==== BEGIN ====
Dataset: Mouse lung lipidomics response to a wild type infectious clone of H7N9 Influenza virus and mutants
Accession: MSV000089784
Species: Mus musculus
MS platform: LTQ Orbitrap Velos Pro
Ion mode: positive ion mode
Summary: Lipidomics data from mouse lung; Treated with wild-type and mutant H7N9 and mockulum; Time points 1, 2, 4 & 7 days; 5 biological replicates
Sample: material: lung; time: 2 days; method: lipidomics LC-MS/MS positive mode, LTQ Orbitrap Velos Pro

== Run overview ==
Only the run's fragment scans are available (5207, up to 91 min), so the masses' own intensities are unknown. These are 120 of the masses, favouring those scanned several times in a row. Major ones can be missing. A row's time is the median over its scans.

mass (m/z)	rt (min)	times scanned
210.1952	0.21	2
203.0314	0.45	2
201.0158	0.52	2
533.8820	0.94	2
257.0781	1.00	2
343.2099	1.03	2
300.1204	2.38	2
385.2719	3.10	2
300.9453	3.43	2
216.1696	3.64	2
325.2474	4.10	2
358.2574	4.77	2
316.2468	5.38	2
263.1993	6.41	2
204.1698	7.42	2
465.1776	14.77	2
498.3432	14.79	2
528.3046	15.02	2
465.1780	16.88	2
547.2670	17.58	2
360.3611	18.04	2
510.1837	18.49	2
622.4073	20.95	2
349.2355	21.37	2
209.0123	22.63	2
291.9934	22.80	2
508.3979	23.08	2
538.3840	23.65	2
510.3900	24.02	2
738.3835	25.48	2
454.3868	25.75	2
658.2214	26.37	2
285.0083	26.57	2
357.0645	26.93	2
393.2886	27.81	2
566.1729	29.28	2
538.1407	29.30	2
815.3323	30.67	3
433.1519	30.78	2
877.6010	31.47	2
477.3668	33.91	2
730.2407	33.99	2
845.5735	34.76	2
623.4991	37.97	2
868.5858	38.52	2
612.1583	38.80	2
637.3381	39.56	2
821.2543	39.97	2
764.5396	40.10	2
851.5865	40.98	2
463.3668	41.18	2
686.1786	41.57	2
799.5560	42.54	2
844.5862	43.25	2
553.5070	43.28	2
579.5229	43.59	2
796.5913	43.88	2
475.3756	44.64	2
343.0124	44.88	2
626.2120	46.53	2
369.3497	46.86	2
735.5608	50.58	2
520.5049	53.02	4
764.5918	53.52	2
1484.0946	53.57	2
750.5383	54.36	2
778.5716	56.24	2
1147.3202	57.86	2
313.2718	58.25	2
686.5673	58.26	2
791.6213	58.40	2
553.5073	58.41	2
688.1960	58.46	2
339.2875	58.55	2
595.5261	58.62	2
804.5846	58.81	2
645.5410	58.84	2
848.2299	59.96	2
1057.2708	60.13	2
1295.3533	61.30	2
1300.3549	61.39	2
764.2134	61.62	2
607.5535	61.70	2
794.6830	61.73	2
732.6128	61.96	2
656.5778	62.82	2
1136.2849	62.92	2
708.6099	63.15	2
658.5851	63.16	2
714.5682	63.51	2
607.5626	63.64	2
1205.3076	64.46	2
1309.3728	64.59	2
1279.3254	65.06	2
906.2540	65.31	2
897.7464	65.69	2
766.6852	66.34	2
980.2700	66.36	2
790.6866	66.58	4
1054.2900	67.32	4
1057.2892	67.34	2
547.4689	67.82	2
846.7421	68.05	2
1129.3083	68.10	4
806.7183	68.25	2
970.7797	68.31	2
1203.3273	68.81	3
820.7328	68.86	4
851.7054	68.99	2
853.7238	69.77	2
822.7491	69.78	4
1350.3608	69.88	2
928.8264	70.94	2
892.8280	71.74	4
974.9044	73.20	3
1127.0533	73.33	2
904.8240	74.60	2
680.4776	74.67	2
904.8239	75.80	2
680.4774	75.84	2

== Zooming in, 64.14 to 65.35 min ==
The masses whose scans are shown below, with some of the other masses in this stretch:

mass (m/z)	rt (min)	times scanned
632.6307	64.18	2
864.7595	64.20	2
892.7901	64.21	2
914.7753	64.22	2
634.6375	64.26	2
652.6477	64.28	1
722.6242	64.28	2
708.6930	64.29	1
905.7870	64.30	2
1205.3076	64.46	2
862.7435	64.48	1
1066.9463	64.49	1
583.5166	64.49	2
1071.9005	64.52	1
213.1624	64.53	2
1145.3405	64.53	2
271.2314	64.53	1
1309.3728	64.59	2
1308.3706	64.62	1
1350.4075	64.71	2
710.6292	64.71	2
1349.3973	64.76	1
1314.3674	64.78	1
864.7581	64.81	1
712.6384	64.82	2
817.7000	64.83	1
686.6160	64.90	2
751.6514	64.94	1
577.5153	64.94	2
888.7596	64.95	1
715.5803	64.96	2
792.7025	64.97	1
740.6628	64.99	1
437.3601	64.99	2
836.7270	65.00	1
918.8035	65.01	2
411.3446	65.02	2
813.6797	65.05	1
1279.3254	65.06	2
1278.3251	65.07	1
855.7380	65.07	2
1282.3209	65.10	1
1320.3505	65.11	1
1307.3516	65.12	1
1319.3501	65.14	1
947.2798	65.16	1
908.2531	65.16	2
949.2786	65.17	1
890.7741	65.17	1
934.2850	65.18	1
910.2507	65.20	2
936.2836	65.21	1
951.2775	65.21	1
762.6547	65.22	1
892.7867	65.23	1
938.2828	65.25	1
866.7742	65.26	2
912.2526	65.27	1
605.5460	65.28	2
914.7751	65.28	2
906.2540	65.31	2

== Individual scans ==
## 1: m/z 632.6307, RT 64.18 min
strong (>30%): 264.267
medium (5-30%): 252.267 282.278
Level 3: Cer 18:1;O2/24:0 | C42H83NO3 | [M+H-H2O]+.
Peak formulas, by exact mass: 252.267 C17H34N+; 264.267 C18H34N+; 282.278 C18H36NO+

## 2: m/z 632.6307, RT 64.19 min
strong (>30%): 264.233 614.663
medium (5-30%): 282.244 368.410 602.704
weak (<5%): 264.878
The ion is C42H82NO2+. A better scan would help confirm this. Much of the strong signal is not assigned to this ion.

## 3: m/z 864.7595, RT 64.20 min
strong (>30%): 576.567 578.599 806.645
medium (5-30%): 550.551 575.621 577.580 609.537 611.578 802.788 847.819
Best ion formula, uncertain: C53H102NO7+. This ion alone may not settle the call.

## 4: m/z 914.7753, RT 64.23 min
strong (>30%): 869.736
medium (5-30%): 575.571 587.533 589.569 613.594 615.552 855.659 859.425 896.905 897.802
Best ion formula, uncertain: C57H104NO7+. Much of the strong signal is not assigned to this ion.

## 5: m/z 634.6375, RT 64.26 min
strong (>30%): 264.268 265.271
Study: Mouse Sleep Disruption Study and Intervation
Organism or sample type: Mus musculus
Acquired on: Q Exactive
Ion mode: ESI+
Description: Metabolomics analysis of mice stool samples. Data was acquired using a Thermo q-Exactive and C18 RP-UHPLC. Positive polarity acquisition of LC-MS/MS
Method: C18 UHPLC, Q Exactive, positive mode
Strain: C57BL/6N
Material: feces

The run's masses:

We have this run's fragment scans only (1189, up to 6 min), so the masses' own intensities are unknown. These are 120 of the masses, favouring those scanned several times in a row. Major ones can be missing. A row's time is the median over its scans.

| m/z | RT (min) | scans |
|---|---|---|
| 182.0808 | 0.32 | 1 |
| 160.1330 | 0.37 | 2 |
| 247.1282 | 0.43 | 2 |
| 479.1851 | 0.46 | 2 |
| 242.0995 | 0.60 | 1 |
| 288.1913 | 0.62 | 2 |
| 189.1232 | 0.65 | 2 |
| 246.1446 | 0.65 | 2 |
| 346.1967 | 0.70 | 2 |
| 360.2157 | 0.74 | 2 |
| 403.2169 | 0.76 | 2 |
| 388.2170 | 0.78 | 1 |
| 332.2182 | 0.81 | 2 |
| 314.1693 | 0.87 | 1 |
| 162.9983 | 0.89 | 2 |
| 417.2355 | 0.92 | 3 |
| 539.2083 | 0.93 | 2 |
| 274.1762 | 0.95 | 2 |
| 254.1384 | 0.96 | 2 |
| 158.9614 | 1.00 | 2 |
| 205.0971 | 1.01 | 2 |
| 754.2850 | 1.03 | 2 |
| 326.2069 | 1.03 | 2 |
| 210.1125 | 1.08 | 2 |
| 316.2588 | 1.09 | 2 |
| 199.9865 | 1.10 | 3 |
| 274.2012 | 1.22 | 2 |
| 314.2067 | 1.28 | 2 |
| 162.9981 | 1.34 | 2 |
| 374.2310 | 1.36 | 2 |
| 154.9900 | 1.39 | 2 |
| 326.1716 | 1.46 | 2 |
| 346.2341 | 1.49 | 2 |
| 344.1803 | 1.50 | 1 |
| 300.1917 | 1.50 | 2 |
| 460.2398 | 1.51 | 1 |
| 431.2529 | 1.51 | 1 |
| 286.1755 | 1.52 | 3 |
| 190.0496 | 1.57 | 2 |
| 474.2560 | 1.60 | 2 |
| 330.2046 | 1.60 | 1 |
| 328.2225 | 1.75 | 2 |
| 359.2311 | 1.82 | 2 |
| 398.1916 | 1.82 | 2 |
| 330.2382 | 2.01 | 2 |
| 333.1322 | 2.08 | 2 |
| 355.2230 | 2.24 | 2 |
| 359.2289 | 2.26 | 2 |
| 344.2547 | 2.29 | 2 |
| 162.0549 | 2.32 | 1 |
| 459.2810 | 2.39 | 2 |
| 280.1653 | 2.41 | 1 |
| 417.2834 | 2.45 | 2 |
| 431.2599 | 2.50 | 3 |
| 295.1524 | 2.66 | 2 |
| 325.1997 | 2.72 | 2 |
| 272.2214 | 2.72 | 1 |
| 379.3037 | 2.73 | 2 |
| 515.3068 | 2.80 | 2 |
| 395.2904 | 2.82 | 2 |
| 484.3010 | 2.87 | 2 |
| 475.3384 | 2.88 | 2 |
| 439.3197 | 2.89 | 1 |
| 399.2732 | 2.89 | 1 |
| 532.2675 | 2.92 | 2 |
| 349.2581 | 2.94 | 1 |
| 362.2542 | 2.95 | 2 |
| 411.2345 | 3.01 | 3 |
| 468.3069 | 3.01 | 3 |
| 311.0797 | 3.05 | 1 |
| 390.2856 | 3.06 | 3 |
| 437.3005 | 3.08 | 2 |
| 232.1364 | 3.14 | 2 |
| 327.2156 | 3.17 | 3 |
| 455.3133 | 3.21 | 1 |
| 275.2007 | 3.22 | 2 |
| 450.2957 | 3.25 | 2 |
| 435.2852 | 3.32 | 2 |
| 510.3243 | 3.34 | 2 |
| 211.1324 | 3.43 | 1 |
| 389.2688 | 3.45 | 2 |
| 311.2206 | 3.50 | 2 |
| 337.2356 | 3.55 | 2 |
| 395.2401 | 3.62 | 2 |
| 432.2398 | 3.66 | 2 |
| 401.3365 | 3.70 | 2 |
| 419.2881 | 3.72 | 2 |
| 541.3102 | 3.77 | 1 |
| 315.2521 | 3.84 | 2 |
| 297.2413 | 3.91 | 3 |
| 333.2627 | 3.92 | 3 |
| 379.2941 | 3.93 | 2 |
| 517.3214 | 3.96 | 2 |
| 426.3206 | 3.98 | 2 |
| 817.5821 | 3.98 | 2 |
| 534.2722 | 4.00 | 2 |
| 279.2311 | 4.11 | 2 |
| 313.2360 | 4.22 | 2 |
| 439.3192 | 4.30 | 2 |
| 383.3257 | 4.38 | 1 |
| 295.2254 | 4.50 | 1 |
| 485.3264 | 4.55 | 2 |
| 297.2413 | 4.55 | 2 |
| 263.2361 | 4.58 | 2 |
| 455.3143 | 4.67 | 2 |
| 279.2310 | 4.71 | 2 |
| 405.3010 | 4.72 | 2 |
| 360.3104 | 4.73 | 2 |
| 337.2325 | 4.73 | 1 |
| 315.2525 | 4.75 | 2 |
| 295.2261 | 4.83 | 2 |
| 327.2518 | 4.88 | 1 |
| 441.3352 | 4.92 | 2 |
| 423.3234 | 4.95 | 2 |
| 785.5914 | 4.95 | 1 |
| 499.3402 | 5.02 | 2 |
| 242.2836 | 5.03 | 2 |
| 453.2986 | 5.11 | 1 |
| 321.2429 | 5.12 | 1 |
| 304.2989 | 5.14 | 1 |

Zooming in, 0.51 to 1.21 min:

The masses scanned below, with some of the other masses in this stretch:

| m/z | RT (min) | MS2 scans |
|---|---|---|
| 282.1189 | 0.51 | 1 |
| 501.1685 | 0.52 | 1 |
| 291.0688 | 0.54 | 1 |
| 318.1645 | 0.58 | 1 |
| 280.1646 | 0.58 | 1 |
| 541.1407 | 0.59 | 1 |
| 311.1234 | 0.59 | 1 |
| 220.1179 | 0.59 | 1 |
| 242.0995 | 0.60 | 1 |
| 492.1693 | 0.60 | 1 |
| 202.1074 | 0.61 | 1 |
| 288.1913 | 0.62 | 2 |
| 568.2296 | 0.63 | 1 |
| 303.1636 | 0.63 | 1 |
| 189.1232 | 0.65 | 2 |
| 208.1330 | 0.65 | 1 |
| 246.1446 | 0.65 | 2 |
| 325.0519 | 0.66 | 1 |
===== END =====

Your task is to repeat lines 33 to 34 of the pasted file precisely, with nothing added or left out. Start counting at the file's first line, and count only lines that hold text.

622.4073	20.95	2
349.2355	21.37	2